Clinical Infectious Diseases. 2009 Jul 15; 49(2):299-305.BACKGROUND: World Health Organization guidelines for prevention of mother-to-child transmission of human immunodeficiency virus type 1 (HIV-1) recommend administration of zidovudine and single-dose nevirapine (NVP) for HIV-1-infected women who are not receiving treatment for their own health or if complex regimens are not available. This study assessed antiretroviral resistance patterns among HIV-infected women and infants receiving single-dose NVP in Thailand, where the predominant circulating HIV-1 strains are CRF01_AE recombinants and where the minority are subtype B. METHODS: Venous blood samples were obtained from (1) HIV-infected women who received zidovudine from 34 weeks' gestation and single-dose NVP plus oral zidovudine during labor and (2) HIV-infected infants who received single-dose NVP after birth plus zidovudine for 4 weeks after delivery. HIV-1 drug resistance testing was performed using the TruGene assay (Bayer HealthCare). RESULTS: Most mothers and infants were infected with CRF01_AE. NVP resistance was detected in 34 (18%) of 190 women and 2 (20%) of 10 infants. There was a significantly higher proportion of NVP mutations in women with delivery viral loads of >50,000 copies/mL (adjusted odds ratio, 8.5; 95% confidence interval, 2.2-32.8, [Formula: see text] for linear trend) and in those with subtype B rather than CRF01_AE infections (38% vs. 16%; adjusted odds ratio, 3.6; 95% confidence interval, 1.1-11.8; P = .038). CONCLUSIONS: The lower frequency of NVP mutations among mothers infected with subtype CRF01_AE, compared with mothers infected with subtype B, suggests that individuals infected with subtype CRF01_AE may be less susceptible to the induction of NVP resistance than are individuals infected with subtype B.
Validation of 2006 WHO prediction scores for true HIV infection in children less than 18 months with a positive serological HIV test.
PloS One. 2009; 4(4):e5312.INTRODUCTION: All infants born to HIV-positive mothers have maternal HIV antibodies, sometimes persistent for 18 months. When Polymerase Chain Reaction (PCR) is not available, August 2006 World Health Organization (WHO) recommendations suggest that clinical criteria may be used for starting antiretroviral treatment (ART) in HIV seropositive children <18 months. Predictors are at least two out of sepsis, severe pneumonia and thrush, or any stage 4 defining clinical finding according to the WHO staging system. METHODS AND RESULTS: From January 2005 to October 2006, we conducted a prospective study on 236 hospitalized children <18 months old with a positive HIV serological test at the national reference hospital in Kigali. The following data were collected: PCR, clinical signs and CD4 cell count. Current proposed clinical criteria were present in 148 of 236 children (62.7%) and in 95 of 124 infected children, resulting in 76.6% sensitivity and 52.7% specificity. For 87 children (59.0%), clinical diagnosis was made based on severe unexplained malnutrition (stage 4 clinical WHO classification), of whom only 44 (50.5%) were PCR positive. Low CD4 count had a sensitivity of 55.6% and a specificity of 78.5%. CONCLUSION: As PCR is not yet widely available, clinical diagnosis is often necessary, but these criteria have poor specificity and therefore have limited use for HIV diagnosis. Unexplained malnutrition is not clearly enough defined in WHO recommendations. Extra pulmonary tuberculosis (TB), almost impossible to prove in young children, may often be the cause of malnutrition, especially in HIV-affected families more often exposed to TB. Food supplementation and TB treatment should be initiated before starting ART in children who are staged based only on severe malnutrition.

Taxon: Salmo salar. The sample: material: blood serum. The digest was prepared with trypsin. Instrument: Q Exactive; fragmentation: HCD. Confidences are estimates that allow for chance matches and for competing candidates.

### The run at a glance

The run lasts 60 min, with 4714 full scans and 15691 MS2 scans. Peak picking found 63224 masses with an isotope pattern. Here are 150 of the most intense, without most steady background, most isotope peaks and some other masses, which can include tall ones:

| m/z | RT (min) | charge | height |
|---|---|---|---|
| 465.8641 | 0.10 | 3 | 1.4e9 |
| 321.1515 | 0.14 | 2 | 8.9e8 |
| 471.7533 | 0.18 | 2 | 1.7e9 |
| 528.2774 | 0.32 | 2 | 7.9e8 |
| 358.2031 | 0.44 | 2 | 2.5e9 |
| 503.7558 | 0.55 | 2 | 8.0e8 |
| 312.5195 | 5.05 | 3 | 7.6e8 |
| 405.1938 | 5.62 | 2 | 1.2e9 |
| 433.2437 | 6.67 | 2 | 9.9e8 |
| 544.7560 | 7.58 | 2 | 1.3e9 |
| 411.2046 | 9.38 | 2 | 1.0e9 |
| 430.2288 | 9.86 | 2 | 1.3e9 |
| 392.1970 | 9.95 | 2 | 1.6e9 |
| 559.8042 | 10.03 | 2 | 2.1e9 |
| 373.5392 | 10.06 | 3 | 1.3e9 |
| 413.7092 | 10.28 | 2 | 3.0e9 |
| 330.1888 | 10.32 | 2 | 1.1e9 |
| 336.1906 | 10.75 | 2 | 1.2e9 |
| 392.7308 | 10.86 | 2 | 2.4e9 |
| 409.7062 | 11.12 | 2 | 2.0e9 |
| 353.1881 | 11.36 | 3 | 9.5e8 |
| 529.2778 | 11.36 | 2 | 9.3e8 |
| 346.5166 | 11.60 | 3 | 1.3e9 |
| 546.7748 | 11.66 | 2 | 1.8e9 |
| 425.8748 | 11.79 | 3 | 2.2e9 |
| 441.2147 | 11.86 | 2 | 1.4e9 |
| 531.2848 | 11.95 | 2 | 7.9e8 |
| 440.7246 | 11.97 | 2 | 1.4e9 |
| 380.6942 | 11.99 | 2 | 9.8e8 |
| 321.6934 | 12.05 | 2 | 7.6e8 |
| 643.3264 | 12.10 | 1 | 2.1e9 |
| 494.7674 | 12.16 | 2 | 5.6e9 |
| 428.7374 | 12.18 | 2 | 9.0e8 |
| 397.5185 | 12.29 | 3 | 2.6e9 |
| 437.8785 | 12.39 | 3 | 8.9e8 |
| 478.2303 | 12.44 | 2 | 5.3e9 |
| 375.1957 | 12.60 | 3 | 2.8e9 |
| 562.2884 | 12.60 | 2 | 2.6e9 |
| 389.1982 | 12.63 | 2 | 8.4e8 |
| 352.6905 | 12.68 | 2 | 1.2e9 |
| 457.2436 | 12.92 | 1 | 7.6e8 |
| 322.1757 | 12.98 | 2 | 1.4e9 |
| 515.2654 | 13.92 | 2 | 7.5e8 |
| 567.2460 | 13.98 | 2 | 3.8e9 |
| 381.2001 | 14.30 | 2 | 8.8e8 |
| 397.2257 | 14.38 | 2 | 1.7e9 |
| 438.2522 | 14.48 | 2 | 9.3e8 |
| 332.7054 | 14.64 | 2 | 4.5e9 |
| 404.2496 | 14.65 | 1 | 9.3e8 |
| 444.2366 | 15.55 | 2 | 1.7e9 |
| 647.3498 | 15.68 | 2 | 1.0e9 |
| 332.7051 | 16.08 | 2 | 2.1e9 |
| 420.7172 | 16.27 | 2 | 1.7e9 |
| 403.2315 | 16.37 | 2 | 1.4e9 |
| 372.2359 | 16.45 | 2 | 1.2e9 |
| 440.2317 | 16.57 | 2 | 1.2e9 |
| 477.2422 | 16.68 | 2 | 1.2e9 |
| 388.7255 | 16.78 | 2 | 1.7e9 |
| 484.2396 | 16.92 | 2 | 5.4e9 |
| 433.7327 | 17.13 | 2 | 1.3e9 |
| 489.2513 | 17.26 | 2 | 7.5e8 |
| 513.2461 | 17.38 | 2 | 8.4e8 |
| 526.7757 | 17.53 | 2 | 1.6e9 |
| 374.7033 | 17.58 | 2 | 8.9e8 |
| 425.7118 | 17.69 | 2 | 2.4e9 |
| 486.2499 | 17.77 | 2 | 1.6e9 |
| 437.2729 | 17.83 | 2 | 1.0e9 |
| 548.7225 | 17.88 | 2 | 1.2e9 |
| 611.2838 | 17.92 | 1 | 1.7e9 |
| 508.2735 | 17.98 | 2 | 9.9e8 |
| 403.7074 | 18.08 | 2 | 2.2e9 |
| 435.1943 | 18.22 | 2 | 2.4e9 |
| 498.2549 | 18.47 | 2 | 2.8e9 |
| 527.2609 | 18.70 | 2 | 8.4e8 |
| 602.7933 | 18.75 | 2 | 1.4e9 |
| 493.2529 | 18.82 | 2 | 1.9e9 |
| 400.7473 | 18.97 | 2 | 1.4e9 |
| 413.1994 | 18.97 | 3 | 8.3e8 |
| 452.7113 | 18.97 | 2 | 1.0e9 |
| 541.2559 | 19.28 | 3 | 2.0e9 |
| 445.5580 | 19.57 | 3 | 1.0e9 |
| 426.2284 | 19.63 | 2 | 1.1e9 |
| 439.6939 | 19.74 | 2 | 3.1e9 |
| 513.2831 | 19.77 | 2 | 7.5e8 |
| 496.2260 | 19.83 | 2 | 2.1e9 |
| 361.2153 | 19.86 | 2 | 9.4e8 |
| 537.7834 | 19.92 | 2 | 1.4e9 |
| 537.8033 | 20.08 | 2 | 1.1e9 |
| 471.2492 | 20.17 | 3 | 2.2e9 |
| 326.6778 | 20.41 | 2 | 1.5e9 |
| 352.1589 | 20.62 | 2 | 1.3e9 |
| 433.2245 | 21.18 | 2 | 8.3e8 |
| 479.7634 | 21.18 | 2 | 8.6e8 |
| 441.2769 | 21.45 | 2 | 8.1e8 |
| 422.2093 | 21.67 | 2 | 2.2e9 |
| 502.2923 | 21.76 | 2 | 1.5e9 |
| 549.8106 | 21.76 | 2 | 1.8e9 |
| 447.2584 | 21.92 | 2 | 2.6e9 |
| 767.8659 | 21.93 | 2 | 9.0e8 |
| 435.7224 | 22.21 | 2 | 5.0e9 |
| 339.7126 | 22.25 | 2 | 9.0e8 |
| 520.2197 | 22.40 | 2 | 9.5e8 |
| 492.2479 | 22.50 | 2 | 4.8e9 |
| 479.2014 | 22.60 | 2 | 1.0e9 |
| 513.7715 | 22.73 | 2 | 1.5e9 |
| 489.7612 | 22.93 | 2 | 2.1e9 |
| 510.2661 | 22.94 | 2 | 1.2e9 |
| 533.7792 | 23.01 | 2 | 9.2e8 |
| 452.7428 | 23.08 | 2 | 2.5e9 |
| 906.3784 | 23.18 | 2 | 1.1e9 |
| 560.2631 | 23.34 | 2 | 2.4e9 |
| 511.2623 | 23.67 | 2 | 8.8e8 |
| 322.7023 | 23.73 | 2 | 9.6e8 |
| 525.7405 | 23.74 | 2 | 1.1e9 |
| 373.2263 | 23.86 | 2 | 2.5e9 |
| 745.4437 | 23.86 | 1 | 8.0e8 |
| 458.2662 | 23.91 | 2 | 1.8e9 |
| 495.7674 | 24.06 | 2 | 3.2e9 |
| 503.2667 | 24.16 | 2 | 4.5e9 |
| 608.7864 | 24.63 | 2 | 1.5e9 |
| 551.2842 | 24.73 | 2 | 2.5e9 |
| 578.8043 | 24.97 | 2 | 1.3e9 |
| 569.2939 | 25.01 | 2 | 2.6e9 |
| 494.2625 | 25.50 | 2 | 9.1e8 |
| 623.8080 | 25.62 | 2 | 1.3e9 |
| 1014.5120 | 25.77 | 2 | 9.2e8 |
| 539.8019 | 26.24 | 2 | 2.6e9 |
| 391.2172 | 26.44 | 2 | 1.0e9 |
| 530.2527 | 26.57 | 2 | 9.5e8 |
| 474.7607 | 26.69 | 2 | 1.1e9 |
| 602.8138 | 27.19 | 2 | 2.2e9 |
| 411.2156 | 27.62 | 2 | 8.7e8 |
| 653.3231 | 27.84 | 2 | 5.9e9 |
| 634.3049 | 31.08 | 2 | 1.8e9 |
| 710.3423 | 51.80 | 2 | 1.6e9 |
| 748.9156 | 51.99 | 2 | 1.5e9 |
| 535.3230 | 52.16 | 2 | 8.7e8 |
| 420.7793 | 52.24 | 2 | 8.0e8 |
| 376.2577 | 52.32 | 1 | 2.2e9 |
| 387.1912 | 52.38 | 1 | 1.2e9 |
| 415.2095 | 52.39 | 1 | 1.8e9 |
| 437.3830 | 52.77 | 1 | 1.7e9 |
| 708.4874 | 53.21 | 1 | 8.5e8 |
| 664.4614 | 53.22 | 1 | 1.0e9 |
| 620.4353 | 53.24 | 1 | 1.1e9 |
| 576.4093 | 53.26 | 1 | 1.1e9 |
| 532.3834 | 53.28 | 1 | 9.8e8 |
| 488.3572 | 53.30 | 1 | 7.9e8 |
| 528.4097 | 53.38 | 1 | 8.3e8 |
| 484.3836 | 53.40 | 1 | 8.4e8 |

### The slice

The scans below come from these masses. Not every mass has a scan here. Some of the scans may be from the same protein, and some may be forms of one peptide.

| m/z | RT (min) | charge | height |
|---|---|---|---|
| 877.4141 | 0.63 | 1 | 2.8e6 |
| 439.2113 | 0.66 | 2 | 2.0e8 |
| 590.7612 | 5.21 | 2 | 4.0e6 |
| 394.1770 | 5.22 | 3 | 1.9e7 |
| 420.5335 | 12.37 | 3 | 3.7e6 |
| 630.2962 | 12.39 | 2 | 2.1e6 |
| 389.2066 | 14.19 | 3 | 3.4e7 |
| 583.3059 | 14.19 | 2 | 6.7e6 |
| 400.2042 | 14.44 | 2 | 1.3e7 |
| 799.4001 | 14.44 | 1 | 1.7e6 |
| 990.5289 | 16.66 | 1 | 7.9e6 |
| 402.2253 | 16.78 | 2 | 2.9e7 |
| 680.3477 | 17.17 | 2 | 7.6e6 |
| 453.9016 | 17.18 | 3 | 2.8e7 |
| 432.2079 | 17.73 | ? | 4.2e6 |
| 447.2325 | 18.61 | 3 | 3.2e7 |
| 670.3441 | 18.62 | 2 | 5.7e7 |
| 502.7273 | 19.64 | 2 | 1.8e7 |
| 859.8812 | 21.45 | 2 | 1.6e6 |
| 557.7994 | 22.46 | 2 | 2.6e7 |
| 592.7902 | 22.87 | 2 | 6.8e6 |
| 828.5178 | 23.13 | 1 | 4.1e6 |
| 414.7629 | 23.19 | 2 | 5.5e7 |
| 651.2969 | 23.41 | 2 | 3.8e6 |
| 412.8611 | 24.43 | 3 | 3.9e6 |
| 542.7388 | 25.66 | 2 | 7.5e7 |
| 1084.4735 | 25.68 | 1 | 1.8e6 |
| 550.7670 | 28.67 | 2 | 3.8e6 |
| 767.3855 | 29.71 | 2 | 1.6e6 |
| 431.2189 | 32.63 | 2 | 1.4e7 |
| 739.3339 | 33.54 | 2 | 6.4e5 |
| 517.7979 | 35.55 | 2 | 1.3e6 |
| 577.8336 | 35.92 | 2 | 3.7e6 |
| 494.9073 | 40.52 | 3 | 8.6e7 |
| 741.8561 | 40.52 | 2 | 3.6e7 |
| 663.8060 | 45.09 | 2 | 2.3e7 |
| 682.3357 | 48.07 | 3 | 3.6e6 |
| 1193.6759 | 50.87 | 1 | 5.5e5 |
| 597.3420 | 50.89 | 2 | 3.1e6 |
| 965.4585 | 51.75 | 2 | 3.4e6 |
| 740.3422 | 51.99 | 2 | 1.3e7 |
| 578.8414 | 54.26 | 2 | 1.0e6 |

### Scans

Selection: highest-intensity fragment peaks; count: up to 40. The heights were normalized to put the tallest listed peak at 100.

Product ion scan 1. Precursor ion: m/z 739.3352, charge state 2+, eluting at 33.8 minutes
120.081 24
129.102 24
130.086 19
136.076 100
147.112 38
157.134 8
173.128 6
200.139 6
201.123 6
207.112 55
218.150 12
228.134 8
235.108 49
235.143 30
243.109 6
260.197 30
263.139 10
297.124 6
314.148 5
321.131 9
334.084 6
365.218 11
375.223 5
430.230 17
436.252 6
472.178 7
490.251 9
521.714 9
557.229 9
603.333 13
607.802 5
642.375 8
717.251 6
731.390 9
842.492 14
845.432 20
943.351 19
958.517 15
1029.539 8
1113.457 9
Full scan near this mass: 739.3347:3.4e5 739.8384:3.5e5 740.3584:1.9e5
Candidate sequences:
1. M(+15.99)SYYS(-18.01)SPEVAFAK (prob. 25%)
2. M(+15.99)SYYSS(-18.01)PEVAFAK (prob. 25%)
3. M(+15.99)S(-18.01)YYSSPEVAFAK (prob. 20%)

Current Opinion In HIV and AIDS. 2009 May; 4(3):222-31.PURPOSE OF REVIEW: We review the current literature supporting adoption of higher CD4 thresholds for initiation of antiretroviral treatment and survey progress in adoption of early treatment policies in resource-limited settings. We highlight some of the challenges and opportunities implementation of early treatment will bring. RECENT FINDINGS: The initial success of combination antiretroviral treatment resulted in the recommendation to treat early all individuals with HIV. However, the gradual realization that antiretroviral treatment was associated with toxicity led to a more tempered approach. Recent cohort studies and some clinical trials have shown that delaying treatment is associated with increased morbidity and mortality. SUMMARY: Early treatment is routinely practiced in developed countries. Now, early treatment is being adopted as a strategy in many resource-limited settings. The implications of this policy shift are not known, but we predict early treatment will have important consequences for the health system, the individual, and the community. Whereas these consequences will bring significant challenges, the increased numbers of HIV-infected individuals on treatment will result in many new opportunities - antiretroviral treatment will become less expensive, systems to deliver chronic care will be strengthened, and the policy shift will focus greater attention on pregnant women and children. Finally, some authors postulate that early treatment may impact HIV transmission.
Low levels of antiretroviral-resistant HIV infection in a routine clinic in Cameroon that uses the World Health Organization (WHO) public health approach to monitor antiretroviral treatment and adequacy with the WHO recommendation for second-line treatment.
Clinical Infectious Diseases. 2009 May 1; 48(9):1318-22.A cross-sectional study, performed at a routine human immunodeficiency virus (HIV)/AIDS clinic in Cameroon that uses the World Health Organization public health approach, showed low rates of virological failure and drug resistance at 12 and 24 months after initiation of antiretroviral therapy. Importantly, the cross-sectional study also showed that the World Health Organization recommendation for second-line treatment would be effective in almost all patients with HIV drug resistance mutations.